FairPoint deal: good for the companies, not N.H.
Jim Roche, president of the Business and Industry Association, opined recently that the association “believes in the sanctity of contracts between private parties.” This was part the group’s reason for stating that the proposed tax-free merger of FairPoint and Verizon is good for New Hampshire.
We in the International Brotherhood of Electrical Workers agree in the sanctity of contracts between private parties. This transaction is not a contract between private parties. It is an agreement between two publicly traded, regulated utilities.
Regulated utilities are granted a monopoly on providing services to New Hampshire citizens and are guaranteed a reasonable rate of return, a profit! No private parties in business are guaranteed a profit. The PUC reviews agreements between regulated utilities to protect New Hampshire businesses and consumers from poor service from companies that do not have the financial and managerial resources to do the job and to make certain any transfer of assets between regulated utilities is in the public good. This transaction is not.
The transaction has been reviewed by independent experts hired by the PUC and the Office of Consumer Advocate. They agree that the transfer is not for the public good.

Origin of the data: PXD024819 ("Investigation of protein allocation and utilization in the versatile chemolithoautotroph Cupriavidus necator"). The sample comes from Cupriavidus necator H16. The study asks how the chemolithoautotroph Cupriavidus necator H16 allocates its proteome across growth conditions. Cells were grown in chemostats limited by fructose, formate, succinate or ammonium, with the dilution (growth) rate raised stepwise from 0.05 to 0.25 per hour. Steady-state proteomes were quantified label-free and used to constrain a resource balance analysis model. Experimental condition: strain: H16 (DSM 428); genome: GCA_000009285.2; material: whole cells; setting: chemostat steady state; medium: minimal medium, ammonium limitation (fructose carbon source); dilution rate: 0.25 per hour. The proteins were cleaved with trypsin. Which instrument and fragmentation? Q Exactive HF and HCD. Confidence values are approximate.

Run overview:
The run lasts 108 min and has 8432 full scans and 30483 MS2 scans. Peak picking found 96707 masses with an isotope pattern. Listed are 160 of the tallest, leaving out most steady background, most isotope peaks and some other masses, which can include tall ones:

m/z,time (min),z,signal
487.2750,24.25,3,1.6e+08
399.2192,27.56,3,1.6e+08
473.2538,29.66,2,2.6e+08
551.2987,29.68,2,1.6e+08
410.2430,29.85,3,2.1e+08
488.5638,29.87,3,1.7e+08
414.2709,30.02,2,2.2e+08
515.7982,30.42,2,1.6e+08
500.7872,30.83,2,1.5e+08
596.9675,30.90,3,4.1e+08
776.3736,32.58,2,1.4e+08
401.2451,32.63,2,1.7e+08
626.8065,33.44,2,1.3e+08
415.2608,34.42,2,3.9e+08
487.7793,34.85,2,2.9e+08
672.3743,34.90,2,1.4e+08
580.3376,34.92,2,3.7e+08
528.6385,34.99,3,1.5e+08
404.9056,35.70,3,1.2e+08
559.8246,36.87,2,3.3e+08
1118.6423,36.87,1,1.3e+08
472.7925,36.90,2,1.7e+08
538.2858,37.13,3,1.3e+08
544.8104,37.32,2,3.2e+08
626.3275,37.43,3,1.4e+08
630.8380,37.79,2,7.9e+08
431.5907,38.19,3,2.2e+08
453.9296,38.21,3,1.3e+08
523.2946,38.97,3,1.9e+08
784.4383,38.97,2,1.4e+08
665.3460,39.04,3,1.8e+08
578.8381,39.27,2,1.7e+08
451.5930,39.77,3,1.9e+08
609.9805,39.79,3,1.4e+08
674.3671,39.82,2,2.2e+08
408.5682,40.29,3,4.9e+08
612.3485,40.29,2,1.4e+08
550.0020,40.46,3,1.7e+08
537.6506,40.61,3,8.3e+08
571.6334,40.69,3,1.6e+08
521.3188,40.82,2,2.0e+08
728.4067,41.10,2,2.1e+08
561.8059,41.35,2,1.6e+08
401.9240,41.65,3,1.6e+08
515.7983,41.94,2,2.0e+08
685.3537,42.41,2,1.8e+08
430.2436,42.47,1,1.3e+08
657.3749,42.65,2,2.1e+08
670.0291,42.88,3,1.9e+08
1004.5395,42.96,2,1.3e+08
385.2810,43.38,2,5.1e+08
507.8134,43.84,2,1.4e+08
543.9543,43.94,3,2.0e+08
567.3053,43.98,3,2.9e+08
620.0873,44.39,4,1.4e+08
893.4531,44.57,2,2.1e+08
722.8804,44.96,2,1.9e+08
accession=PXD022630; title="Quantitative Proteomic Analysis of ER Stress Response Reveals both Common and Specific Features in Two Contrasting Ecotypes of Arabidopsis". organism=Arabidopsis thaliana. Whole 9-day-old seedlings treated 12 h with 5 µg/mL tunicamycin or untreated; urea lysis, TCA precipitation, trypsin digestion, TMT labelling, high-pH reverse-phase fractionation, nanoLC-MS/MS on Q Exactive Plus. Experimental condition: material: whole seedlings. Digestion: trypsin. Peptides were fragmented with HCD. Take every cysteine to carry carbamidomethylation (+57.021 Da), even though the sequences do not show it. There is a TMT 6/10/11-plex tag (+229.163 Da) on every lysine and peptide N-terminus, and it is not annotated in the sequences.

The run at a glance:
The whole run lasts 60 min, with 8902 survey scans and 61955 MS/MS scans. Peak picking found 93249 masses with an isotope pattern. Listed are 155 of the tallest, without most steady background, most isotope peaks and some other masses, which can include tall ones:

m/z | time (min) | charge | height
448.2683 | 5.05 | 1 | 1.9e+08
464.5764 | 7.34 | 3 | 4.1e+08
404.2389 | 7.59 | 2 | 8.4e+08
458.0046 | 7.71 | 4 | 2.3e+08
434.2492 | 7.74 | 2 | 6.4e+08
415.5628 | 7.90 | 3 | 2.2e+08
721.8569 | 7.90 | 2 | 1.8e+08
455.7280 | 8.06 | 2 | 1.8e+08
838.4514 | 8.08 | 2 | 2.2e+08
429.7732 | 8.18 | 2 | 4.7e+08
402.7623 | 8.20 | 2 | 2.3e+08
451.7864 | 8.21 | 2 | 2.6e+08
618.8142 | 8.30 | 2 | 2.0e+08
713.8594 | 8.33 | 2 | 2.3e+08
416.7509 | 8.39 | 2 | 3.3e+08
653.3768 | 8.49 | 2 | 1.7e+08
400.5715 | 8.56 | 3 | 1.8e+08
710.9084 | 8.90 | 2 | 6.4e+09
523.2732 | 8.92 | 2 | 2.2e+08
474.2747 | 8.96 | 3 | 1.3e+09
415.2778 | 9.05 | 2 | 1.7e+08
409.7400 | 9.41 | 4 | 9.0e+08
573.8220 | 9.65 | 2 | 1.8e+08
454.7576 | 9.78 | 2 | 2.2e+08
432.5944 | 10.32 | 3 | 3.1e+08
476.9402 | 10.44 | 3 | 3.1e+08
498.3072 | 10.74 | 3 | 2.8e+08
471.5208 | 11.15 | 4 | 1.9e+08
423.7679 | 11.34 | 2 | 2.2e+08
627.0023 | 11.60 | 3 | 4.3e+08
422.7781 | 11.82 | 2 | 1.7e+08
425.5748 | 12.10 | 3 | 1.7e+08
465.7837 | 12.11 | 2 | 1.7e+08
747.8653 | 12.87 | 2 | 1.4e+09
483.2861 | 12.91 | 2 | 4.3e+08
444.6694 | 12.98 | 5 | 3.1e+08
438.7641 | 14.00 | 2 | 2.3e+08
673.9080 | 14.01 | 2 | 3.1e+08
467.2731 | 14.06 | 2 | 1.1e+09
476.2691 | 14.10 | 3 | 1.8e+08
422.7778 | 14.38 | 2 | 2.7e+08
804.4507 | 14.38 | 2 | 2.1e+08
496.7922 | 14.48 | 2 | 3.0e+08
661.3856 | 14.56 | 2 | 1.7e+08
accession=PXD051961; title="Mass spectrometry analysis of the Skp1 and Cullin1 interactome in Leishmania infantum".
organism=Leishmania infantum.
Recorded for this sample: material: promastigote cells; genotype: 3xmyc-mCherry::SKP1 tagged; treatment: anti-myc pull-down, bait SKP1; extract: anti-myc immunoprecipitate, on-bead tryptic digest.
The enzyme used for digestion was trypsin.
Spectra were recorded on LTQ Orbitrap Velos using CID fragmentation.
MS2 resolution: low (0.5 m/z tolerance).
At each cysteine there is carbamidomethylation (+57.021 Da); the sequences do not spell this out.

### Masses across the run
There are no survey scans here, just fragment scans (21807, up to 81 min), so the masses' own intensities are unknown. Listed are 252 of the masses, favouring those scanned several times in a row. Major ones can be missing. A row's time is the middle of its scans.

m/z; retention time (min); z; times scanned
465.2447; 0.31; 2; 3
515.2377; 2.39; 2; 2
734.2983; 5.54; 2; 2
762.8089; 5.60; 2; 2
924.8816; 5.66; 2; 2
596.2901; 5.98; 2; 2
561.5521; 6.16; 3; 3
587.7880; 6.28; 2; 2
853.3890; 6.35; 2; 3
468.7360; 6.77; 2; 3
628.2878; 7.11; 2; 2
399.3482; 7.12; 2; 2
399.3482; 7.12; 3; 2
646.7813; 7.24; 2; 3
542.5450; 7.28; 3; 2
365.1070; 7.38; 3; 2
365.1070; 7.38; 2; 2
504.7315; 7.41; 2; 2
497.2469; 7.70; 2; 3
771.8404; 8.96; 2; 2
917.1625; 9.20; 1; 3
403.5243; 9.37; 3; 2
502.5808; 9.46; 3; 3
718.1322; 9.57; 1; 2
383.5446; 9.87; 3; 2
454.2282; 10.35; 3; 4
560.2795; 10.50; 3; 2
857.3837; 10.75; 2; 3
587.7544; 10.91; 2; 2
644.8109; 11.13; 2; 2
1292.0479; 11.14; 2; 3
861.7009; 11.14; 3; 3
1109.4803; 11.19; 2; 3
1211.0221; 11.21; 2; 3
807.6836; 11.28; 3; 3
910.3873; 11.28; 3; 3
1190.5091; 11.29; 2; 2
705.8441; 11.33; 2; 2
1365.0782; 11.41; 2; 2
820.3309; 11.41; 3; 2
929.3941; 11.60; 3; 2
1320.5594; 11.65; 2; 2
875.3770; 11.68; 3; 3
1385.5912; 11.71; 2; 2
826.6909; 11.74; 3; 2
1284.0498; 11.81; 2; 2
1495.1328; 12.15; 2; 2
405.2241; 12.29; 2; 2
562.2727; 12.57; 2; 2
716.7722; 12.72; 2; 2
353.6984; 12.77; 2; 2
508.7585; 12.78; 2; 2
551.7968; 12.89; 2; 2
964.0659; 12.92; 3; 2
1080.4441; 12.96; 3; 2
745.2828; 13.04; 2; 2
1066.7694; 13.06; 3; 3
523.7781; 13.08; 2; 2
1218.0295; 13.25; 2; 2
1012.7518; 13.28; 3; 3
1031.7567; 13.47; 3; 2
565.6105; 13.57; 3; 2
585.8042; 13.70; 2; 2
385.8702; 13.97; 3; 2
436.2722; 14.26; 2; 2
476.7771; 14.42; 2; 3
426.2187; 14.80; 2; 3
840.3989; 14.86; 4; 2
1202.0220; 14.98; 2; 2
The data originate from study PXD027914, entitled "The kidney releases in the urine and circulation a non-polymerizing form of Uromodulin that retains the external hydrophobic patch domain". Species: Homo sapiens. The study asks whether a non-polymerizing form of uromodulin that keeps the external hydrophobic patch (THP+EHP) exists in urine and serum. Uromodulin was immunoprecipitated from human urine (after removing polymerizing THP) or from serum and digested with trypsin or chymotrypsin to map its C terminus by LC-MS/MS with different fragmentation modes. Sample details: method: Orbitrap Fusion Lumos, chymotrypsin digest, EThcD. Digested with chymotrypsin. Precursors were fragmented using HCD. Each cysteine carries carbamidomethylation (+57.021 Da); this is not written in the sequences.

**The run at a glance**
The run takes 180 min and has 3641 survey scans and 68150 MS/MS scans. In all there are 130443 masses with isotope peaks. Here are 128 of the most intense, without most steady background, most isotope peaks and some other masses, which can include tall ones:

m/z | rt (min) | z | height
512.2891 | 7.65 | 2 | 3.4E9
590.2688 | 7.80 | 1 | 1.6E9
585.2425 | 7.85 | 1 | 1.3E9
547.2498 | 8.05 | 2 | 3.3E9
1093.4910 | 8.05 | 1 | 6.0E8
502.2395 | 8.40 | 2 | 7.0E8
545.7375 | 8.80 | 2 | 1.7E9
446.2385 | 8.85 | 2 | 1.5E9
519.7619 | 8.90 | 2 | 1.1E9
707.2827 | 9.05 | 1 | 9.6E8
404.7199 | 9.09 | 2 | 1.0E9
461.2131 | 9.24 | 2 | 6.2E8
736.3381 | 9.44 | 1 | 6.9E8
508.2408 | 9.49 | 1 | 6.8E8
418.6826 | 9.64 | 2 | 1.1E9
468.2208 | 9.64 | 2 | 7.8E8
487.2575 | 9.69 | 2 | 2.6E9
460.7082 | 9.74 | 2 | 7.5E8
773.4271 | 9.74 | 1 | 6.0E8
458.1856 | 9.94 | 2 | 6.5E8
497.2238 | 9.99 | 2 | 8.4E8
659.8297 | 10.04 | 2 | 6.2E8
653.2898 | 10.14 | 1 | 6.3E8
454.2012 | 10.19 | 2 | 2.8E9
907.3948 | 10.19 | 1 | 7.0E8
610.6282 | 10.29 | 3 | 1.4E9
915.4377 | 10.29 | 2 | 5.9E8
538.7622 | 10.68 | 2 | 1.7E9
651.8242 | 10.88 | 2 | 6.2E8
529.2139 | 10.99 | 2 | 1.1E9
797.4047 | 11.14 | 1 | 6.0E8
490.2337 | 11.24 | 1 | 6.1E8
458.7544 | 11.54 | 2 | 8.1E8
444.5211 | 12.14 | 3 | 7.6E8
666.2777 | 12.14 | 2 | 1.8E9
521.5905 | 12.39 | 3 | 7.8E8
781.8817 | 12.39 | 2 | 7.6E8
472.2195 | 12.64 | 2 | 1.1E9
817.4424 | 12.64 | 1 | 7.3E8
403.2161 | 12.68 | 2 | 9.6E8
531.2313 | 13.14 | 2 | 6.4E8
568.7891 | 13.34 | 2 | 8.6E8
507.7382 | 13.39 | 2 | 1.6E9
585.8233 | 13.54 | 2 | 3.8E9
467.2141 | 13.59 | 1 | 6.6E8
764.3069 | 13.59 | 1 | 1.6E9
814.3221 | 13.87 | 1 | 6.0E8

FairPoint’s financial viability has been challenged by expert witnesses and by the investment firm Morgan Stanley, which on June 5 stated, “We are concerned that FairPoint’s apparent expectation that it will not be able to generate enough cash to pay its current dividend without the proposed merger with Verizon’s New Hampshire, Maine and Vermont lines suggests that the company is in a vulnerable position.”
The promise of high-speed Internet access has been mentioned repeatedly as the reason the merger is good for New Hampshire. FairPoint has promised to provide DSL service that in today’s environment cannot be termed “high-speed.” It is 20th century technology that will leave New Hampshire forever at a disadvantage with the rest of the country.
More importantly, the promises made by FairPoint are just that, promises. Broadband access is not part of the regulatory authority of the PUC. If money gets tight, FairPoint does not have to deliver on a non-binding promise.
Is there a better way to get high-speed Internet service to New Hampshire? Yes. The New Hampshire Telephone Advisory Board has been charged with finding ways to provide true high-speed service to all of New Hampshire through private industry and state and federal partnerships. As with the highly successful state and federal partnership that created the Eisenhower Interstate Highway system, the 21st century demands that all citizens have access to the best technology, not be left behind with an obsolete and over-priced technology.
The deal is not good for New Hampshire; it is only good for FairPoint and Verizon.
Glenn Brackett is business manager of Local 2320 of the International Brotherhood of Electrical Workers in Manchester.